Yuri Ivanovich






INTERVIEWER: This is tape 10135, the twenty sixth of February 1996. Signor Agnelli, thank you very much indeed for agreeing to talk to us for our series on the Cold War and our programme on the Marshall Plan. Can I start off by asking you to describe for us briefly what was the state of Italy in the years post the Second World War?

GIANNI AGNELLI: Well, Italy had been overrun by the War, there had practically been civil war, north and south of the Gothic Line, heavy bombing, the northern industrial cities had been bombed heavily and we had political disorder before 1948. So now you'll really, actually going back half a century to '47, '48, '47 when the Marshall Plan was conceived and '48 when it came into action in the European countries.


INT: Could you describe to me then the state of Fiat in the years immediately after the Second World War?

GA: I can give you a few figures. I mean, Fiat in 1945, after the War, was producing four thousand motor cars a year. I mean, we had been a) bombed from 1940 to '45, we had the German occupation, we had machinery taken away, we still had the technology of seven or eight years ahead, which was very insufficient, and we had an overhead amount of workers in the factory, because one had to protect people from the army people that could been taken away for slave work by the German troops, we had about fifty, sixty thousand people who produced about twelve thousand cars a year. So, it was [clears throat] very, very, very weak position. Now between '45 and '48, things would change enormously, 'cos we'd had credit in United States, credit from the Bank of America, credit from the Import-Export Bank and people had started working again. Surely the '48 Marshall Plan, which gave to Italy, I think, about a billion and a half dollars on fifteen billion dollars of the whole programme, came in the north... I mean, what Fiat had it was not very big, it was something like forty or fifty million dollars, but it's enough to get revolving credit, to get starting away again, the buying of new machinery. And the buying of new machinery meant not only the possibility of production, but even the new technology, 'cos as I mentioned before, we were back of seven, eight years.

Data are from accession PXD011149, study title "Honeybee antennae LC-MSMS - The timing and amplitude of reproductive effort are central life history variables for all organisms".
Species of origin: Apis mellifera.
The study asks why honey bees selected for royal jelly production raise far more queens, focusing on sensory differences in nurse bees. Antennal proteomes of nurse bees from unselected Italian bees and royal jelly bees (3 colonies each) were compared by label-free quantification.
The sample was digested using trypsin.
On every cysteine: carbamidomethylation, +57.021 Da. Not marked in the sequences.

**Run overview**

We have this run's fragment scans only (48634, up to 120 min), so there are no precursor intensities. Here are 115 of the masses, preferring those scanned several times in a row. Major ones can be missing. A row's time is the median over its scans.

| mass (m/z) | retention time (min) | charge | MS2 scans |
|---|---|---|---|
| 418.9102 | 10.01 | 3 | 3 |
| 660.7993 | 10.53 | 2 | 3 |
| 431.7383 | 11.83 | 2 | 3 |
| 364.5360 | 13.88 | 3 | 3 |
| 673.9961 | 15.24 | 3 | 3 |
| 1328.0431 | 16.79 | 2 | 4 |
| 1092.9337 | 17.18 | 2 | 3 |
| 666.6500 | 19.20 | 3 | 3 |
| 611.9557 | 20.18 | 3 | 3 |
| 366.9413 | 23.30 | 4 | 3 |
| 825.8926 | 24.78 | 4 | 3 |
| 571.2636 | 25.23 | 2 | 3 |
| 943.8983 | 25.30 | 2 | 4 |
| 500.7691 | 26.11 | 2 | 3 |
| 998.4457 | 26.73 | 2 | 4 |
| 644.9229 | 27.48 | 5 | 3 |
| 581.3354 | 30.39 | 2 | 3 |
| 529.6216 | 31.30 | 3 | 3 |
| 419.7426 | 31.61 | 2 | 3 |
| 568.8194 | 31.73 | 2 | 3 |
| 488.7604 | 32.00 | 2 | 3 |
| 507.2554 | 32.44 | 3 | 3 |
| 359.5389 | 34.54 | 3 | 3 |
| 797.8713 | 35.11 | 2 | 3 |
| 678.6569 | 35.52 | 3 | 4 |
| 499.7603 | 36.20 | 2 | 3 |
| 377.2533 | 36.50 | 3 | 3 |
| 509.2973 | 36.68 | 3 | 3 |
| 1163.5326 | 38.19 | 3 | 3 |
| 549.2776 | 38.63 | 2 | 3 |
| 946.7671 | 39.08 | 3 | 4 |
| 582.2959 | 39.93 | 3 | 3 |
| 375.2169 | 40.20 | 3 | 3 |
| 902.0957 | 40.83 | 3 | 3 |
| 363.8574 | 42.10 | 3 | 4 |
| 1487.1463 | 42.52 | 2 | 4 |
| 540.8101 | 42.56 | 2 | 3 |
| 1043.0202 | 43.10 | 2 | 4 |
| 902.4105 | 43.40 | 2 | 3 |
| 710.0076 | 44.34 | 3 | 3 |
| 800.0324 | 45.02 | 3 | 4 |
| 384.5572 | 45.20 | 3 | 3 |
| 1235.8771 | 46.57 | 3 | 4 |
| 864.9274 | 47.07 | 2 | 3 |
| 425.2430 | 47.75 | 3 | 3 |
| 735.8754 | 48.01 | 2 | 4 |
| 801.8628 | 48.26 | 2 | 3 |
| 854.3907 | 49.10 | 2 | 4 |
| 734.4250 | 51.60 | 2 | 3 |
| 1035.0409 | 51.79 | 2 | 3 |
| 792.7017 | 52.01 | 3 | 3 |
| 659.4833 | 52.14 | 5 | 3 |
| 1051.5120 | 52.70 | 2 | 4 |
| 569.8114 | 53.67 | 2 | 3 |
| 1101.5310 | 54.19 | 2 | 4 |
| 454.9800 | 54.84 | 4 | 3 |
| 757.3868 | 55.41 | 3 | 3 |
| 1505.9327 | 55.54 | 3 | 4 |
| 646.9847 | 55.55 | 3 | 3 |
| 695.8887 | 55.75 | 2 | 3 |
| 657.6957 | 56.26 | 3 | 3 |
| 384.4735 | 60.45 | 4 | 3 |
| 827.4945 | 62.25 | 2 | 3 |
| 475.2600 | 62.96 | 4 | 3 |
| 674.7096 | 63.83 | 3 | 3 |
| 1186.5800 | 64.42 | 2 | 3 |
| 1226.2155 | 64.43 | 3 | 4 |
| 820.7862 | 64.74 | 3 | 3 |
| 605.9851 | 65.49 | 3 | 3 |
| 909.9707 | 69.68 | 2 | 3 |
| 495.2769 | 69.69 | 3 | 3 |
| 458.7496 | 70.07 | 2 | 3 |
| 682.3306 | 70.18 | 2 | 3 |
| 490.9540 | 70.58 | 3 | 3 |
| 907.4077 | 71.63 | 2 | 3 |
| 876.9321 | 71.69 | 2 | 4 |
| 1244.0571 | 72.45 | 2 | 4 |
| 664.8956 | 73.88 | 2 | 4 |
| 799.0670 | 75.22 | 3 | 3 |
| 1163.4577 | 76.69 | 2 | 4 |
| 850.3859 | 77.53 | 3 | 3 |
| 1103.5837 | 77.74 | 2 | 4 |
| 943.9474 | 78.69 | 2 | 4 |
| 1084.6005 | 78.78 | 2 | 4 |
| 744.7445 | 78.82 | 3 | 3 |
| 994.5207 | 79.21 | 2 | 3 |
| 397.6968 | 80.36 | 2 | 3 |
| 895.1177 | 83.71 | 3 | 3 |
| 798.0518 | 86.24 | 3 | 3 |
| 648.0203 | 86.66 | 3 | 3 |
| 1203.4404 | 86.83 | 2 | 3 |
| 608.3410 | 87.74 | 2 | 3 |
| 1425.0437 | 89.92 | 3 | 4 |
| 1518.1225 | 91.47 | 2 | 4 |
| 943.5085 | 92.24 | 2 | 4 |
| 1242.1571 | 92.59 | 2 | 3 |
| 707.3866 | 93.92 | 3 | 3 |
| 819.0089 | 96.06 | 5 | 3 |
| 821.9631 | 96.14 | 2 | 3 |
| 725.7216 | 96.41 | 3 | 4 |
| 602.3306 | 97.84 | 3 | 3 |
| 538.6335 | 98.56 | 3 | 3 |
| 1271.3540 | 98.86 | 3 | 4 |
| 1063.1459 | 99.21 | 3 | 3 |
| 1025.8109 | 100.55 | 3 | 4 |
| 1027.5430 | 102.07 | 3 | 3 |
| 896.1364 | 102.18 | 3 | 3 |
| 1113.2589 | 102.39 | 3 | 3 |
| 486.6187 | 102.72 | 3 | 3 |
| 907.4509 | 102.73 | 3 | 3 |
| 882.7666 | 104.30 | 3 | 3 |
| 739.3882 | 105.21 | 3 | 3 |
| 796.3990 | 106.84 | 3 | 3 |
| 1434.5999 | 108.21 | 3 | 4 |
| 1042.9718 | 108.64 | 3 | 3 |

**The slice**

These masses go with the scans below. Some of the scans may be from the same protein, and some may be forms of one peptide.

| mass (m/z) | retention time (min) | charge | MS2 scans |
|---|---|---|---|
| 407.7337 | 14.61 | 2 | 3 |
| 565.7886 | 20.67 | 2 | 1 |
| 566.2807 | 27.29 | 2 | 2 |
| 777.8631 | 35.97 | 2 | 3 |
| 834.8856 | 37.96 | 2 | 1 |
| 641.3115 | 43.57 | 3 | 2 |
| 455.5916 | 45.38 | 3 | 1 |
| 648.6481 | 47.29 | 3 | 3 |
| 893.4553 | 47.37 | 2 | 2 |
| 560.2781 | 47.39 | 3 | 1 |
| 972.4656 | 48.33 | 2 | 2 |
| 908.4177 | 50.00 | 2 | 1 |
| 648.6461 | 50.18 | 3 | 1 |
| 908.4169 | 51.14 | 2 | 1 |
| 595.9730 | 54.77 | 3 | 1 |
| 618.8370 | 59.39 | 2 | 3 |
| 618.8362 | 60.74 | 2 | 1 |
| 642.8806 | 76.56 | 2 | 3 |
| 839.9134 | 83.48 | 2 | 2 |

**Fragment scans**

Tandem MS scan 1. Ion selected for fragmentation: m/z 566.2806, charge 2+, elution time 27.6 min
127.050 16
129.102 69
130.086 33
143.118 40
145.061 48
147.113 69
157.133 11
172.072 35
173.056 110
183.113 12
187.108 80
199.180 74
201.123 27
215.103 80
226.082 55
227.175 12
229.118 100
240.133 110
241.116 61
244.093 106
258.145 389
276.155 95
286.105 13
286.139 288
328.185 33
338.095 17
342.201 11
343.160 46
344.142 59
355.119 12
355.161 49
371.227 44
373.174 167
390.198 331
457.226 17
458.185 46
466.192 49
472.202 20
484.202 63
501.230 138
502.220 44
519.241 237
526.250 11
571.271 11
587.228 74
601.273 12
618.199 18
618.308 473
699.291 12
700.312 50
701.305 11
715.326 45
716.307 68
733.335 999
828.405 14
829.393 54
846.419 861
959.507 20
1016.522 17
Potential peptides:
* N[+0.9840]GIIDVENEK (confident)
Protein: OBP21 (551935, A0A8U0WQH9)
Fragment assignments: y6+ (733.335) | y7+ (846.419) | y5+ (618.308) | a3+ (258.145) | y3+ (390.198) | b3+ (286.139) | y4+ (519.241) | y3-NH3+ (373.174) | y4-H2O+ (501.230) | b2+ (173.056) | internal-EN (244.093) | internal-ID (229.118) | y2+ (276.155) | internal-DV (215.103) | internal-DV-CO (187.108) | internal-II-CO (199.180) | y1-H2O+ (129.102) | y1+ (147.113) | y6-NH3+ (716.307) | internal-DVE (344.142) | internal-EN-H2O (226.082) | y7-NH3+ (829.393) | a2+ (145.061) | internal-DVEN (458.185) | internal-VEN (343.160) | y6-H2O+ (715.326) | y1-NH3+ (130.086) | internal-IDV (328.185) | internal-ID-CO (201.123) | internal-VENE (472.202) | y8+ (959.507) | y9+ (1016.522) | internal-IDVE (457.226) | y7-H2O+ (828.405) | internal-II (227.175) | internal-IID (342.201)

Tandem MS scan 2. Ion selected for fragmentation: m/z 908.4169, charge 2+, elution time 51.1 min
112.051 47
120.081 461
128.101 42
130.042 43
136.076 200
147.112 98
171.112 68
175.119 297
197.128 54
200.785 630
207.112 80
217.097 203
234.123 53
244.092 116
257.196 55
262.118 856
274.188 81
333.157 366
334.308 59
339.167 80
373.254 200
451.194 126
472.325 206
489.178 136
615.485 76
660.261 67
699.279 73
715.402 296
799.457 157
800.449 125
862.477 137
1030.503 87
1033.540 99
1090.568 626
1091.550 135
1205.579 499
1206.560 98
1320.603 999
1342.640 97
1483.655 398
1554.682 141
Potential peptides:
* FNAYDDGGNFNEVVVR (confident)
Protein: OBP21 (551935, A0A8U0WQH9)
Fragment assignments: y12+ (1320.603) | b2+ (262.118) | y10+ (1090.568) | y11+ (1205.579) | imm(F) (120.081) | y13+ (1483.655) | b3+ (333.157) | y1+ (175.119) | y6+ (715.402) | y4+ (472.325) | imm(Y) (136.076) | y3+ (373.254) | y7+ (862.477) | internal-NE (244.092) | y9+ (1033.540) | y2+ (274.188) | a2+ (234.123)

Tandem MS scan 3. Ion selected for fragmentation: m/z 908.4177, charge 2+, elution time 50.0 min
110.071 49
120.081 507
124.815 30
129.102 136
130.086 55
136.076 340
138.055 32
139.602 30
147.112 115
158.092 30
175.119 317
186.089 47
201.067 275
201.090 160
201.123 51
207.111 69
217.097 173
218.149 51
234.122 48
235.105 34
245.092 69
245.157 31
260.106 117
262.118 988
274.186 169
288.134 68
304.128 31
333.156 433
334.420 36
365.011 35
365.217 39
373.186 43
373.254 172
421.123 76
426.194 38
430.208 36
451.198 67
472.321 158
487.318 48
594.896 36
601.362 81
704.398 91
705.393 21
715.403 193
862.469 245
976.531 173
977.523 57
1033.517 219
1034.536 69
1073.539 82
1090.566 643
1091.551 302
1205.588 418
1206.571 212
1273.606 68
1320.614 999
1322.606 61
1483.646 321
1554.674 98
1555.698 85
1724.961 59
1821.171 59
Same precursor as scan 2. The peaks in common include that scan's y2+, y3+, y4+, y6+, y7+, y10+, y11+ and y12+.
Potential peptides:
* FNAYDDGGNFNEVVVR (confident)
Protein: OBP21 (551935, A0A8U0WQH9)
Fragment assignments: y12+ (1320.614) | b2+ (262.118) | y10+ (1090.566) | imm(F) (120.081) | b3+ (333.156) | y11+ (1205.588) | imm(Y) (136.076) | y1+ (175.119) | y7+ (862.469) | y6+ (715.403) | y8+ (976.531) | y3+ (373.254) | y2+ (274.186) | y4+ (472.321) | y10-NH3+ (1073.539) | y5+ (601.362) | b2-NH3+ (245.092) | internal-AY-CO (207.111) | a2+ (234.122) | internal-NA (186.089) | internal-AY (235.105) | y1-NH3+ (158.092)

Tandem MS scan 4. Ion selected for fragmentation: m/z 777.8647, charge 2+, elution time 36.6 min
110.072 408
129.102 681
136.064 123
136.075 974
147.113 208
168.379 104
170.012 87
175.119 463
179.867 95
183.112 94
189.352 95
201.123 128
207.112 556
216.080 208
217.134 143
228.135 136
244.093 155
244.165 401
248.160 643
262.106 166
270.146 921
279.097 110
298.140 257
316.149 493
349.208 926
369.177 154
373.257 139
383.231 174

INT: I think I'll just go back on that again. You...

GA: (Interrupts) This is too short or is it too long or not:

INT: No, no it's perfect, absolutely perfect.

GA: No, because you told me to be short...

INT: No, it's absolutely right. No, because these are the sort of... the length of answers that will... we will be able to use very effectively. You said the state of the technology was seven years ahead, I think.

GA: No behind.

INT: Yes, I think you...

GA: No, I meant behind, yes. We were still at, let's say, '37, '38, '39.

INT: Well, perhaps I should just ask you again that question...

GA: (Interrupts) Yes, surely, 'cos of the mistakes...

INT: So, again, perhaps you could just describe the state of the factories, the machinery, the fabric of the company in the post-War period.

GA: All the technology of our production was still pre-War. They were sort of '38, '39 and the War had been stable and so we were infinitely behind whatever had been going on in the United States for instance.

INT: And the factories themselves, were heavily...

GA: (Interrupts) The factories were heavily bombed, but practically the construction work had been redone very quickly. What is difficult to redo is the tool machines that you need inside and the new technologies you need to produce. It was mainly... I mean whatever we bought regardless, mechanical industry, aviation industry and steel industry.